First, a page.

NYFF 2010. Michael Epstein's "LennonNYC"

"In two weeks' time, on 9 October 9, John would have been 70," writes Richard Williams, former deputy editor of Melody Maker and current chief sports writer for the Guardian, in today's Observer. "On 8 December 8, it will have been 30 years since his death. The remains of the record industry he helped create, its pistons still warm from the fevered launch of the Beatles Remasters series and the Beatles: Rock Band video game a year ago, is cranking itself up again. Next week, the troubled EMI Music will put on a happy face and issue not just remastered versions of eight existing Lennon solo albums, but a bunch of new compilations and boxes, squeezing yet more blood from the carcass of the group whose phenomenal success brought it the prosperity that has subsequently been frittered away."

What Williams eventually gets around to is a little playful speculation as to what Lennon would have made of "the many aspects of life that have changed since [he] celebrated his 40th and final birthday." We can't really know, of course, though one safe guess might be that he would have preferred to have been around to see his 70th. But for Vanity Fair, David Kamp's decided not to play it safe; he's written a piece based on the premise that Lennon survived the shots Mark David Chapman fired that night. His profile of the celebrity septuagenarian toodling around an alternative universe looks back on a divorce from Yoko Ono (1983), an endorsement of Ronald Reagan (1984) and, of course, a Beatles reunion (1987).

That's as far as I got. It's enough to send you scrambling back to the universe we're stuck with, where, on November 22, PBS "umbrellas the ex-Beatle into its American Masters series with a new two-hour documentary focusing on the final years of his life when he and Yoko Ono lived in New York," as Randy Lewis puts it in the Los Angeles Times. That doc, Michael Epstein's LennonNYC, screened last night at the New York Film Festival, the only title in the lineup, with the possible exceptions of Charles Ferguson's Inside Job and Martin Scorsese and Kent Jones's A Letter to Elia, actually set in the festival's hometown.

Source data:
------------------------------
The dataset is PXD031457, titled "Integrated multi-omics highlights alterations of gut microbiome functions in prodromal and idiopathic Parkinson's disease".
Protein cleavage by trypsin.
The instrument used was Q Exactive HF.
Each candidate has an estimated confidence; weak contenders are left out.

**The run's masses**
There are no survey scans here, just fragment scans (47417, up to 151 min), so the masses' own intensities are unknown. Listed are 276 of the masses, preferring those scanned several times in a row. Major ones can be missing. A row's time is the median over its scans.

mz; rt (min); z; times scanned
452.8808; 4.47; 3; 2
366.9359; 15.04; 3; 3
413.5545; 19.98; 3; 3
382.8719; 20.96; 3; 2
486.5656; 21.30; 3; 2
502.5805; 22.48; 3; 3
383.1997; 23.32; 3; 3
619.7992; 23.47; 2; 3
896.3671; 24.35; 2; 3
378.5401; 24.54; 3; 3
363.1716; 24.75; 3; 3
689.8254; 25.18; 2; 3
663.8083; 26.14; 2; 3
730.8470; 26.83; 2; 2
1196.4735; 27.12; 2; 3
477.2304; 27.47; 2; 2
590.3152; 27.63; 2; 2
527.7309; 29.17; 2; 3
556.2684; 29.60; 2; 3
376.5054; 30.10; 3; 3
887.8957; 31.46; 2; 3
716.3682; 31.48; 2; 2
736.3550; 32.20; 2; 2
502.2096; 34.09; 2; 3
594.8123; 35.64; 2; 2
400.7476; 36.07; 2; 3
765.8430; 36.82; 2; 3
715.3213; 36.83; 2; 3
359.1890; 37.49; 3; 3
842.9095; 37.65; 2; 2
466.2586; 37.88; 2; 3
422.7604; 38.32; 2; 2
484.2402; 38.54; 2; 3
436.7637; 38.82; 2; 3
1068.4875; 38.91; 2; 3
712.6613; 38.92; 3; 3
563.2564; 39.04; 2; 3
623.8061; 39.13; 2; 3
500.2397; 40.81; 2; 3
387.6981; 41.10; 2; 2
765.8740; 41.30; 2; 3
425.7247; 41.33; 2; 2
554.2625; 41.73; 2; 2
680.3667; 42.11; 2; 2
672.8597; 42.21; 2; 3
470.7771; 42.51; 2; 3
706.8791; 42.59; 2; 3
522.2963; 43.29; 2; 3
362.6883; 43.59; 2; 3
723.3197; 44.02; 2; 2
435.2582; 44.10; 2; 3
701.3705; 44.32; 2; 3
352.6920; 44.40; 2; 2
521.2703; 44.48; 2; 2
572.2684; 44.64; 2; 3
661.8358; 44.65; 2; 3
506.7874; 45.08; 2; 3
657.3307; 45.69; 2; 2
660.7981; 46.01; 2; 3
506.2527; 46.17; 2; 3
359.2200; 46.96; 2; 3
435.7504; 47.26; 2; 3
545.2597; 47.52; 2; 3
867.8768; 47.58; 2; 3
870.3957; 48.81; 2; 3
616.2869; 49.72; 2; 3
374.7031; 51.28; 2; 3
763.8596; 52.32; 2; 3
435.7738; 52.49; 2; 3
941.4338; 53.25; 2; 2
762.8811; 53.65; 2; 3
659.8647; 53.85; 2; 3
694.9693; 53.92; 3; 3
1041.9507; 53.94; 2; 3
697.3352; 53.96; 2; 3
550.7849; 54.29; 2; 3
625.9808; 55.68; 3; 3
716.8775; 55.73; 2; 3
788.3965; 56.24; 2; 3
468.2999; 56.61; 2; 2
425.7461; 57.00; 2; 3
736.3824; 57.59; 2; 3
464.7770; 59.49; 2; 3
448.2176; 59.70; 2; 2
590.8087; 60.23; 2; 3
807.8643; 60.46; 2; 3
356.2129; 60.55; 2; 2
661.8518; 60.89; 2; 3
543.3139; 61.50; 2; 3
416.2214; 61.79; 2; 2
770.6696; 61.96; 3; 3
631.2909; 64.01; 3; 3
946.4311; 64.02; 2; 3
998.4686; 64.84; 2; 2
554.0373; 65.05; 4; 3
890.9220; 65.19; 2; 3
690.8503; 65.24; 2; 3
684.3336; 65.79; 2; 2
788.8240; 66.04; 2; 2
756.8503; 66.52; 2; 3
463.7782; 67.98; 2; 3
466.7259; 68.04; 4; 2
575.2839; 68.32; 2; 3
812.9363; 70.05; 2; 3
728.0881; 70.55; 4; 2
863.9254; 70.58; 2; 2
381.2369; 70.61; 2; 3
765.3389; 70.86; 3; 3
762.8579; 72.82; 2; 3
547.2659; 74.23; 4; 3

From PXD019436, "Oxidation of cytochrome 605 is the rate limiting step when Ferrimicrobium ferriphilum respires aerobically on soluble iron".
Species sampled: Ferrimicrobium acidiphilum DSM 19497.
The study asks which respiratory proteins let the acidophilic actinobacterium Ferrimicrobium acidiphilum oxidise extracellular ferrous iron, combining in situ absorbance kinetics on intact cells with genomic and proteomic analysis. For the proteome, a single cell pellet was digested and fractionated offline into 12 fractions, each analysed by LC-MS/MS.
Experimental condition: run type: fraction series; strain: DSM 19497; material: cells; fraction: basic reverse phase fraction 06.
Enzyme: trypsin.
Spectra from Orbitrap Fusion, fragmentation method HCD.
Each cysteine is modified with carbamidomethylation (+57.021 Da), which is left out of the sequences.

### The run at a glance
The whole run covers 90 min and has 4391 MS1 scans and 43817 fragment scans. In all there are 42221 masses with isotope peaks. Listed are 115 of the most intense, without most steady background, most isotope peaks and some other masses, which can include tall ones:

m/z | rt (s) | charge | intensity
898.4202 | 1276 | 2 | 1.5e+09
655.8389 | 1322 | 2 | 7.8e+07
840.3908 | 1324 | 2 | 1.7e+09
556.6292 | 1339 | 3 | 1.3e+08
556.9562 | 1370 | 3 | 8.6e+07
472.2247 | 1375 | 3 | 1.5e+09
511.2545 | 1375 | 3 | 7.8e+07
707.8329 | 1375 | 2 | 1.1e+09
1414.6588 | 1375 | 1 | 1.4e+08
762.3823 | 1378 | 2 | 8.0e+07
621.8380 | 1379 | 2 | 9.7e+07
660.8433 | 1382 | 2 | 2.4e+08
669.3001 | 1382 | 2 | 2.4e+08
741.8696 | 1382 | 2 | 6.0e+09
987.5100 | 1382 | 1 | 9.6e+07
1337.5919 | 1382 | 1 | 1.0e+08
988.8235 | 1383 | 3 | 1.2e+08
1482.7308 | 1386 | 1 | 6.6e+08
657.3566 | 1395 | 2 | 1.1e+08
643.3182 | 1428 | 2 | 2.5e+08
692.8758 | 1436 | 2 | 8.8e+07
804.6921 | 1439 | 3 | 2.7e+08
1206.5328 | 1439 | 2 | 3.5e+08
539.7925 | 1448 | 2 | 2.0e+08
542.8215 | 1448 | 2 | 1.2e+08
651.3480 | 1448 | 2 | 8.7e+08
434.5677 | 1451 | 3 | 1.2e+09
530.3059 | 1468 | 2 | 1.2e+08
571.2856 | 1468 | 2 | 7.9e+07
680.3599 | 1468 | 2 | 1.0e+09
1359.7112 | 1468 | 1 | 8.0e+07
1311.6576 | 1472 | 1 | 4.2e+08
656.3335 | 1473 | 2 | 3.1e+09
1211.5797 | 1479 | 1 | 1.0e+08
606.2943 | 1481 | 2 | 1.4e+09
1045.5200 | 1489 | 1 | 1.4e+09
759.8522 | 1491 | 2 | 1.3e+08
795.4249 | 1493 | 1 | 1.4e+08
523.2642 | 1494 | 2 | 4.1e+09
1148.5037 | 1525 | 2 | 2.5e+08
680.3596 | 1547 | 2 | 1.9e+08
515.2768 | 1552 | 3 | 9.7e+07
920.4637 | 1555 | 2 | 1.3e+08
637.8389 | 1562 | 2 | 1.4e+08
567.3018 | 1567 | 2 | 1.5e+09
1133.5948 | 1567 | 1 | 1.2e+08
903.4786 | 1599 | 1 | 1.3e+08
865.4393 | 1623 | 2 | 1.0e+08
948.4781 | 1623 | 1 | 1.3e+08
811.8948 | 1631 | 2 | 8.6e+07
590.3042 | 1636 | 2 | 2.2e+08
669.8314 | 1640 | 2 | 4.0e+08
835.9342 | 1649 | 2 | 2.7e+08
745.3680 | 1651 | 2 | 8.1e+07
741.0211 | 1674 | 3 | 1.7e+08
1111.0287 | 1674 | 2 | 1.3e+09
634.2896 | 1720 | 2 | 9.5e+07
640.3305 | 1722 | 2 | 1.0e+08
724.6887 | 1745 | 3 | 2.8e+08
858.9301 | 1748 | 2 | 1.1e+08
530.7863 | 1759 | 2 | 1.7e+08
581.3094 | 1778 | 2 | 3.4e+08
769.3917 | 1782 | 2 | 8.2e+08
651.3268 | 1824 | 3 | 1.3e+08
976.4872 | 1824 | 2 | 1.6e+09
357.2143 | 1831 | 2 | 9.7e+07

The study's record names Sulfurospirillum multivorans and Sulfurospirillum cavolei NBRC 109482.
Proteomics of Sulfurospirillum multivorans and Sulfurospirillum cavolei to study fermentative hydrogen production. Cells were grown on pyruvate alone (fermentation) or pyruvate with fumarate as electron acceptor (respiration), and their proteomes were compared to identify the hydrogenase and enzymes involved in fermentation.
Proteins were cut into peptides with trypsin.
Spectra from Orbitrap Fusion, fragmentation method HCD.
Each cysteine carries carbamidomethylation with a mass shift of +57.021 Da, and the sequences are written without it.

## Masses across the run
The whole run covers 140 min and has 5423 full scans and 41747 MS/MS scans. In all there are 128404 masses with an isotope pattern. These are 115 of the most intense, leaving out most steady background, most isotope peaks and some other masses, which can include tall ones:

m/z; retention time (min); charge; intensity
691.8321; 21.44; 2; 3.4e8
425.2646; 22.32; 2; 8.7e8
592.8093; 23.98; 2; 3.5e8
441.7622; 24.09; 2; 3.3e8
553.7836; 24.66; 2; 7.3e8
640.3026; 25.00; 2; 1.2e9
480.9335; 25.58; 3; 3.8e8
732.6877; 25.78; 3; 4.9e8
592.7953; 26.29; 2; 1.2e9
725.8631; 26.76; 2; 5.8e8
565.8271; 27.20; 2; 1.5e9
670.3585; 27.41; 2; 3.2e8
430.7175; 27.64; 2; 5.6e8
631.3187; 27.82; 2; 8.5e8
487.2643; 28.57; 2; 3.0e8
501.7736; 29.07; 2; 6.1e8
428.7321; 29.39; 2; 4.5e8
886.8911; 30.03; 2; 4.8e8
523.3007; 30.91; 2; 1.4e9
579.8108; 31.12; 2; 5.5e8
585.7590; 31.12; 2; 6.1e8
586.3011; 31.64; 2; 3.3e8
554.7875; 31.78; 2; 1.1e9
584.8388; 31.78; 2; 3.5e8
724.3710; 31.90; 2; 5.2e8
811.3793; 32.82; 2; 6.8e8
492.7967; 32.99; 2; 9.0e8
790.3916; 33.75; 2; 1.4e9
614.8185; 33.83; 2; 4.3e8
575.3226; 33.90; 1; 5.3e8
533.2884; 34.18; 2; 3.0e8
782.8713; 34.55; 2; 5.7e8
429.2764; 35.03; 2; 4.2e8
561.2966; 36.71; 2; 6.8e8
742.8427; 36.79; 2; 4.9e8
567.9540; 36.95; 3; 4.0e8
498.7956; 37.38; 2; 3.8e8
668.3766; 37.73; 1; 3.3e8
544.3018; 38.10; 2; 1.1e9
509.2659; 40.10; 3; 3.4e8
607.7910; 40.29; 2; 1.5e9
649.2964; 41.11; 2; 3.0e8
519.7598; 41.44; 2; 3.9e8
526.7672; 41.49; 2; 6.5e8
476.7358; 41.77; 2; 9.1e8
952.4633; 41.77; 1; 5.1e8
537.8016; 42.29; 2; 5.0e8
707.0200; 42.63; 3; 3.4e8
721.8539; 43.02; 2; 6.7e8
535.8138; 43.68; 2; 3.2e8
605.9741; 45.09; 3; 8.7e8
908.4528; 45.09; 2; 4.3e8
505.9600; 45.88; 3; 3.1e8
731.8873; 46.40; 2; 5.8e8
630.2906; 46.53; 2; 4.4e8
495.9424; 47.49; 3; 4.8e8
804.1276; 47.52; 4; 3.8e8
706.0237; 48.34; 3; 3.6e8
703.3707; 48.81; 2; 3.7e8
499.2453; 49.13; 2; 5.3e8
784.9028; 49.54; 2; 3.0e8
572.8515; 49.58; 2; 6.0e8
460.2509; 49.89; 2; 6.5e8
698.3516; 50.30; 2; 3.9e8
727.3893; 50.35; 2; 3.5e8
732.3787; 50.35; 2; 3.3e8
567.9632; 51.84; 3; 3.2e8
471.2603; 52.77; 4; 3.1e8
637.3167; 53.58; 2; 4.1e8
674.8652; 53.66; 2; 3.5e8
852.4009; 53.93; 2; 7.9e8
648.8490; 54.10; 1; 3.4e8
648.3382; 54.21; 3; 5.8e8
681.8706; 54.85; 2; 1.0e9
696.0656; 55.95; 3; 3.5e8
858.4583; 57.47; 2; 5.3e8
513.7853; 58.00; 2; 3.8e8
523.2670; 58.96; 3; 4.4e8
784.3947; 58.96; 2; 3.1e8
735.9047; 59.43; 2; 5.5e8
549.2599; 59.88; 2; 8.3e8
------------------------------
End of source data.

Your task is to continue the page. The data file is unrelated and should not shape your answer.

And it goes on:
And it "mostly ends up presenting a sentimental, near-saintly portrait of him even when, in the mid-70s, he is at his lowest point mentally during his own 'lost weekend' living apart from Ono in Los Angeles," writes Kenji Fujishima at the House Next Door. "However squeaky clean, though, LennonNYC is nevertheless reasonably affecting if you can roll with its overly reverent take on Lennon's post-Beatles life — the way it paints much of that life as a long quest for a personal stability that finally arrives in the forms of his reconciliation with Ono and Sean's birth. For someone like me who wasn't alive during the decade covered, the film offers a serviceably evocative time capsule of a New York gone by."

Update, 9/29: "Epstein pads his documentary's running time with tired anecdotes about yippies, Nixon and drugs," finds Joshua Rothkopf in Time Out New York. "But the new interviews — especially with a warmly reminiscent Yoko Ono — are top-notch."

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